Like most animals, horses do not naturally enjoy walking into an enclosed space, such as a van or trailer. Use as long of a lead rope as possible; you must be able to keep a hold of the horse even if the unexpected happens. A second person or helper will make loading and unloading easier and safer. Most horses that have traveled before with no issues will usually go into a van or trailer with no problems.
Before you begin any type of loading, you should make sure your horse is properly equipped with necessary protective gear. When preparing a horse for shipping, remember that sudden movements may cause the horse to lose balance. For this reason, the leg should be padded up to, and including, the knee and hock. The horse’s poll should also be protected by a head bumper to absorb any type of bumps along the way. A tail guard protects the tail from being rubbed and a summer sheet protects against bumps and knocks without making the horse too hot.
First, approach the trailer from a distance, so the horse has built some momentum when it steps onto the ramp. Walk in a straight line up the ramp. If at all possible, have someone behind the horse; the helper should be behind and to one side of the horse, just within its field of vision. If a single horse is going to be traveling in a two-horse trailer, put it on the side nearest to the middle of the road for a smoother ride. Ask the helper to fasten the bar or chain behind the horse and close the ramp once you are inside the trailer. Next, tie up the horse and make sure that the rope is short enough to not reach a leg through, but long enough to allow the horse to keep its balance. A feeder or hay net can help prevent boredom during the trip.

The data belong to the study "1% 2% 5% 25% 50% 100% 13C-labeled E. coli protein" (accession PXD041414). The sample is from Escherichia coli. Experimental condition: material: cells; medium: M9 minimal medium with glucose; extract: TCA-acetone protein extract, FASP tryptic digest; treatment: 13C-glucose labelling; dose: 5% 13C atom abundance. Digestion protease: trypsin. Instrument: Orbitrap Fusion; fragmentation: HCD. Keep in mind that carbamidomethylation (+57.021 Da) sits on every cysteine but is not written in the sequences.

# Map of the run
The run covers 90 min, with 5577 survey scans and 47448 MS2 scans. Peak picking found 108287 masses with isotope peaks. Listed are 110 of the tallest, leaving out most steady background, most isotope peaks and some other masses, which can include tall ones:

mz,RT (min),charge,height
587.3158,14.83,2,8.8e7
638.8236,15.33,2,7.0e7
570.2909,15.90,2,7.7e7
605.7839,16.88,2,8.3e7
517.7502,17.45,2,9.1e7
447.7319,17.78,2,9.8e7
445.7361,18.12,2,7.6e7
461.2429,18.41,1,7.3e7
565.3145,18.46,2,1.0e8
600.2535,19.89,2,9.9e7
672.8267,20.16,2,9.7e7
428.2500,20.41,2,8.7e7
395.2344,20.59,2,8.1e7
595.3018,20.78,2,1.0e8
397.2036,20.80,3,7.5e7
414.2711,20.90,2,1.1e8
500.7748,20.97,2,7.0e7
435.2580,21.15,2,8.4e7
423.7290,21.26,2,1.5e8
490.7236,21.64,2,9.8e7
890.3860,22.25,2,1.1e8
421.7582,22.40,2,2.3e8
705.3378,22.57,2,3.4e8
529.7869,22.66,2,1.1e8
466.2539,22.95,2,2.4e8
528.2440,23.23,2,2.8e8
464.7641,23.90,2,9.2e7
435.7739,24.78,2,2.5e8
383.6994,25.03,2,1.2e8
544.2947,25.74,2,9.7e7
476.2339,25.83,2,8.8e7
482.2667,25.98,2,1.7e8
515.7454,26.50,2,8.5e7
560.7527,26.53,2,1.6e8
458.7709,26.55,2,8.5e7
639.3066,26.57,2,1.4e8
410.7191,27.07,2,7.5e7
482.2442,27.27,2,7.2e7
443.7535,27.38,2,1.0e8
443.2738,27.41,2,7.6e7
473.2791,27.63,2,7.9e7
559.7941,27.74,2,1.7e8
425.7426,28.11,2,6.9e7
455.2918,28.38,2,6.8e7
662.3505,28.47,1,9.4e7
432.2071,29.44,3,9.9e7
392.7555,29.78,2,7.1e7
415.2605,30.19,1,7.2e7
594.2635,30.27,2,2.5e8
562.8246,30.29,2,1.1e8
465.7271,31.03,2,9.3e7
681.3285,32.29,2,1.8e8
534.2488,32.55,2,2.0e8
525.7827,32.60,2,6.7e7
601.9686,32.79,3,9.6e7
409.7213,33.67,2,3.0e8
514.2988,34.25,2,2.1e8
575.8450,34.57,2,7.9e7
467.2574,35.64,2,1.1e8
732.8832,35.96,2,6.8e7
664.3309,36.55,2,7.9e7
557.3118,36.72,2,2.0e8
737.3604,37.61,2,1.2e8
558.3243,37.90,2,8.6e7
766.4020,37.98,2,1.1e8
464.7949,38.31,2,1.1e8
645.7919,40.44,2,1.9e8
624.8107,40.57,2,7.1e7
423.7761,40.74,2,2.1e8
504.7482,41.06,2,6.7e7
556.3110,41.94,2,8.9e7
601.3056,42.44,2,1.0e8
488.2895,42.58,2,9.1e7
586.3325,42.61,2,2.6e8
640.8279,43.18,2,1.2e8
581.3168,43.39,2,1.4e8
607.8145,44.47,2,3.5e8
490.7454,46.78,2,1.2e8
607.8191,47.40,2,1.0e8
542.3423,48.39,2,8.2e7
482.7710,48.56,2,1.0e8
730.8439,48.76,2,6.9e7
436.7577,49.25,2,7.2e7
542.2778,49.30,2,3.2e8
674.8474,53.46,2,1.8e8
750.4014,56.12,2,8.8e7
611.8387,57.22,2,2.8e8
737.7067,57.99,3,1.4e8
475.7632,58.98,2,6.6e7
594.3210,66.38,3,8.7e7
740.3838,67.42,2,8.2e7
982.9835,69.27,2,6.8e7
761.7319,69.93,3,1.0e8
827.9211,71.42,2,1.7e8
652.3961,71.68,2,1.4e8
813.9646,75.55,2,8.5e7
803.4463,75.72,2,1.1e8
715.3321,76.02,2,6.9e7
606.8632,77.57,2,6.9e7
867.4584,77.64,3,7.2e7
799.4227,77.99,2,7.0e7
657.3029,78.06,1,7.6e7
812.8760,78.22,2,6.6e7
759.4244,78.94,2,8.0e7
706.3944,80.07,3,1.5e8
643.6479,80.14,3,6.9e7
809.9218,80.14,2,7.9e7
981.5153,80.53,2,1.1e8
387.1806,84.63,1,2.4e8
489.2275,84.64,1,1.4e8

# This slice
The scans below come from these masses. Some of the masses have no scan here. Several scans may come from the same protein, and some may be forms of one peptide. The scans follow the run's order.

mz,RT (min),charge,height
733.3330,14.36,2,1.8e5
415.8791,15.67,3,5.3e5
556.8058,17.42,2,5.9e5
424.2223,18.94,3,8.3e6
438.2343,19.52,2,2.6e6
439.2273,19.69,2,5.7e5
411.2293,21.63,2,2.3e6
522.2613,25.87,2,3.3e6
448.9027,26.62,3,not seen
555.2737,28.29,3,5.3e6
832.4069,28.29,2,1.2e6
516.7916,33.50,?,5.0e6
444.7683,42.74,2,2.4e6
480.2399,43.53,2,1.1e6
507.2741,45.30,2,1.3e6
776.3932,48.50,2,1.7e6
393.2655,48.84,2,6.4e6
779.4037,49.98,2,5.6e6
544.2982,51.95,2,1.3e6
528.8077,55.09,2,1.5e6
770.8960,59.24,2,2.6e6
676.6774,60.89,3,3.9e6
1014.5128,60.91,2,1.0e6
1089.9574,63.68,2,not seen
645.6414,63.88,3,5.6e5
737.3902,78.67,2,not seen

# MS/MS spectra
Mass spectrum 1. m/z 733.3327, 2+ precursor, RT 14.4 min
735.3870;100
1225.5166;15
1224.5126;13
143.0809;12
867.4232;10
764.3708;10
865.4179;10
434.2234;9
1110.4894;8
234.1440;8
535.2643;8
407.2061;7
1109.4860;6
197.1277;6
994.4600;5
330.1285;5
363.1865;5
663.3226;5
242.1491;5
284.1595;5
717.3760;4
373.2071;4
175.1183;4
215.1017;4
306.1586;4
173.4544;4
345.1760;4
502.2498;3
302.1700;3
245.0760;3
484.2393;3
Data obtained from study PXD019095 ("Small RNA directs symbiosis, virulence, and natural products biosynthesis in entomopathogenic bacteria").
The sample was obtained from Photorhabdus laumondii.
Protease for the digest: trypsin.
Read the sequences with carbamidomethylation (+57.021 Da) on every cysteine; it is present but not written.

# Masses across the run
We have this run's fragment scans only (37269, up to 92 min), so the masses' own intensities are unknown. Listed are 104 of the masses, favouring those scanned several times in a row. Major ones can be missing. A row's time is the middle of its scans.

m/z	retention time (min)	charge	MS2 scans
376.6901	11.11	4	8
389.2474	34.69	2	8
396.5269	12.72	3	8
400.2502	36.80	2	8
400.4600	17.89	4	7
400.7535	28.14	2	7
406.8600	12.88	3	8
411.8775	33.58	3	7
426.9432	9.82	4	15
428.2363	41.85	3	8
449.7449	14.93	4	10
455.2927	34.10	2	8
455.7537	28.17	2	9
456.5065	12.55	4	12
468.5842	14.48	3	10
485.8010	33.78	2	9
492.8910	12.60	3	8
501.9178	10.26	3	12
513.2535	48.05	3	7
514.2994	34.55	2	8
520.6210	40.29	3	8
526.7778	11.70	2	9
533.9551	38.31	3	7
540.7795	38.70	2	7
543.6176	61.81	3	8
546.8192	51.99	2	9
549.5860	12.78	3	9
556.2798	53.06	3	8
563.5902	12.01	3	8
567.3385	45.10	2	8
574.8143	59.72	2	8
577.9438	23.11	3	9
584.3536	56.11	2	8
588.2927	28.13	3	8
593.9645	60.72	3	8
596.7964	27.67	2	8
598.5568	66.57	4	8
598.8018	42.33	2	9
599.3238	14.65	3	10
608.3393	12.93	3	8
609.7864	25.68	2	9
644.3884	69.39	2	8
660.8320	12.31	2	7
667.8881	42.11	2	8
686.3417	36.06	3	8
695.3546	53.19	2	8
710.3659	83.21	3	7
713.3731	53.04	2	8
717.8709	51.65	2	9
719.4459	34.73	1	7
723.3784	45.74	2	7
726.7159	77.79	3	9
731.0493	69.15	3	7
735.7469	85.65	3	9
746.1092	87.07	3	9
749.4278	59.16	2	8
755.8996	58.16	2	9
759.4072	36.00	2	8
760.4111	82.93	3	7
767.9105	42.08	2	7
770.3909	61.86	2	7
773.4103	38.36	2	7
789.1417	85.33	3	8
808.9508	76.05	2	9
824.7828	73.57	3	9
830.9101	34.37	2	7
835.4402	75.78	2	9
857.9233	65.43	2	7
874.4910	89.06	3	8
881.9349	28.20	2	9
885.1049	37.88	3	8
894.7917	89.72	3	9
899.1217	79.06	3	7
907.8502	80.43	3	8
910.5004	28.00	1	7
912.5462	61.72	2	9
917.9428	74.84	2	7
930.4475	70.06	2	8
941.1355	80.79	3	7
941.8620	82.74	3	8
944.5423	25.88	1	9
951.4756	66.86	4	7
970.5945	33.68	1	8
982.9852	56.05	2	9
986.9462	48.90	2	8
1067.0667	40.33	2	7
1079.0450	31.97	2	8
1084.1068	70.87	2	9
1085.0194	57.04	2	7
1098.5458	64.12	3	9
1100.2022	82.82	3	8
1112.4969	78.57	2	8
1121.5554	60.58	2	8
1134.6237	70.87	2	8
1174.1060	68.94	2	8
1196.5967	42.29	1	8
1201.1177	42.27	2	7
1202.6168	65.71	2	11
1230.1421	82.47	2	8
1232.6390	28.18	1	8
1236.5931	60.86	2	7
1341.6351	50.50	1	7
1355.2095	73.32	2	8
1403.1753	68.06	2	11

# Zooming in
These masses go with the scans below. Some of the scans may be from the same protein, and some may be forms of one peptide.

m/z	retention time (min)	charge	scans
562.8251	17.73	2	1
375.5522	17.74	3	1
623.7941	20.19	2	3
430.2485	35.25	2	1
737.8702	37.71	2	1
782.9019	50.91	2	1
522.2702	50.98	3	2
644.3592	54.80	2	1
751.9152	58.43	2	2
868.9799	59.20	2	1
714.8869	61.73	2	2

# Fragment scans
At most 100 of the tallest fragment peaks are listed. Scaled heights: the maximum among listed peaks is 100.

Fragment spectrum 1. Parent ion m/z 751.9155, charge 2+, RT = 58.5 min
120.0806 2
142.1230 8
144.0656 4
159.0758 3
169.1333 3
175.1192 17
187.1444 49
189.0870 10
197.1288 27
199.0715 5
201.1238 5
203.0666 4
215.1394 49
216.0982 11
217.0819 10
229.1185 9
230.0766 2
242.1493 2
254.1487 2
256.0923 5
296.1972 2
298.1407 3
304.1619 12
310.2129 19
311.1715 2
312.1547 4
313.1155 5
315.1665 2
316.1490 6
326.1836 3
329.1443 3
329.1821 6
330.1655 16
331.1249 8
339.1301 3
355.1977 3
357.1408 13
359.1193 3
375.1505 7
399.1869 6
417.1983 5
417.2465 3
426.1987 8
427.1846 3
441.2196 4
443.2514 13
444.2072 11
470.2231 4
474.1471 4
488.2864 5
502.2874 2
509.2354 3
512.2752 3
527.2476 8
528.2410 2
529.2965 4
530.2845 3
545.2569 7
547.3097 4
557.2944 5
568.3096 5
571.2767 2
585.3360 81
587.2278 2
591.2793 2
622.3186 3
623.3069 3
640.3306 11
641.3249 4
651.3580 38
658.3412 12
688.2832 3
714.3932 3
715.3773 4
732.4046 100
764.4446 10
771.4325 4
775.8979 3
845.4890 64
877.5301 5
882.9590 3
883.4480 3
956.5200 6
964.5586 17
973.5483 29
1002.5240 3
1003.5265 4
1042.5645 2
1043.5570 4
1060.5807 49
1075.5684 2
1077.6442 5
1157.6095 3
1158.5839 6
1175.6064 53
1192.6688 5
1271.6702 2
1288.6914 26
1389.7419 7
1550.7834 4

If the trailer gives you the option to unload at the front, always use this exit. First, remove any equipment that may be stowed in front of your horse. Unfasten the rope that is keeping the head in place and remove the breast bar. In vehicles containing more than one horse, unload the horse nearest to the ramp first. Lead the horse out calmly and try not to let the horse pull you out. You may need to use a lead chain, if necessary. If there is another horse in the trailer, secure the first one, untie the second, move the partition over to widen the exit, and lead the horse out of the trailer.
Unloading from the rear can be difficult since horses do not always move backward easily. Untie the head when you are on the same side of the breast bar as the horse. Have the helper undo the rear bar or chain, and be ready in case the horse pulls backward. Help guide the horse out since it will have a hard time keeping itself straight as it backs up.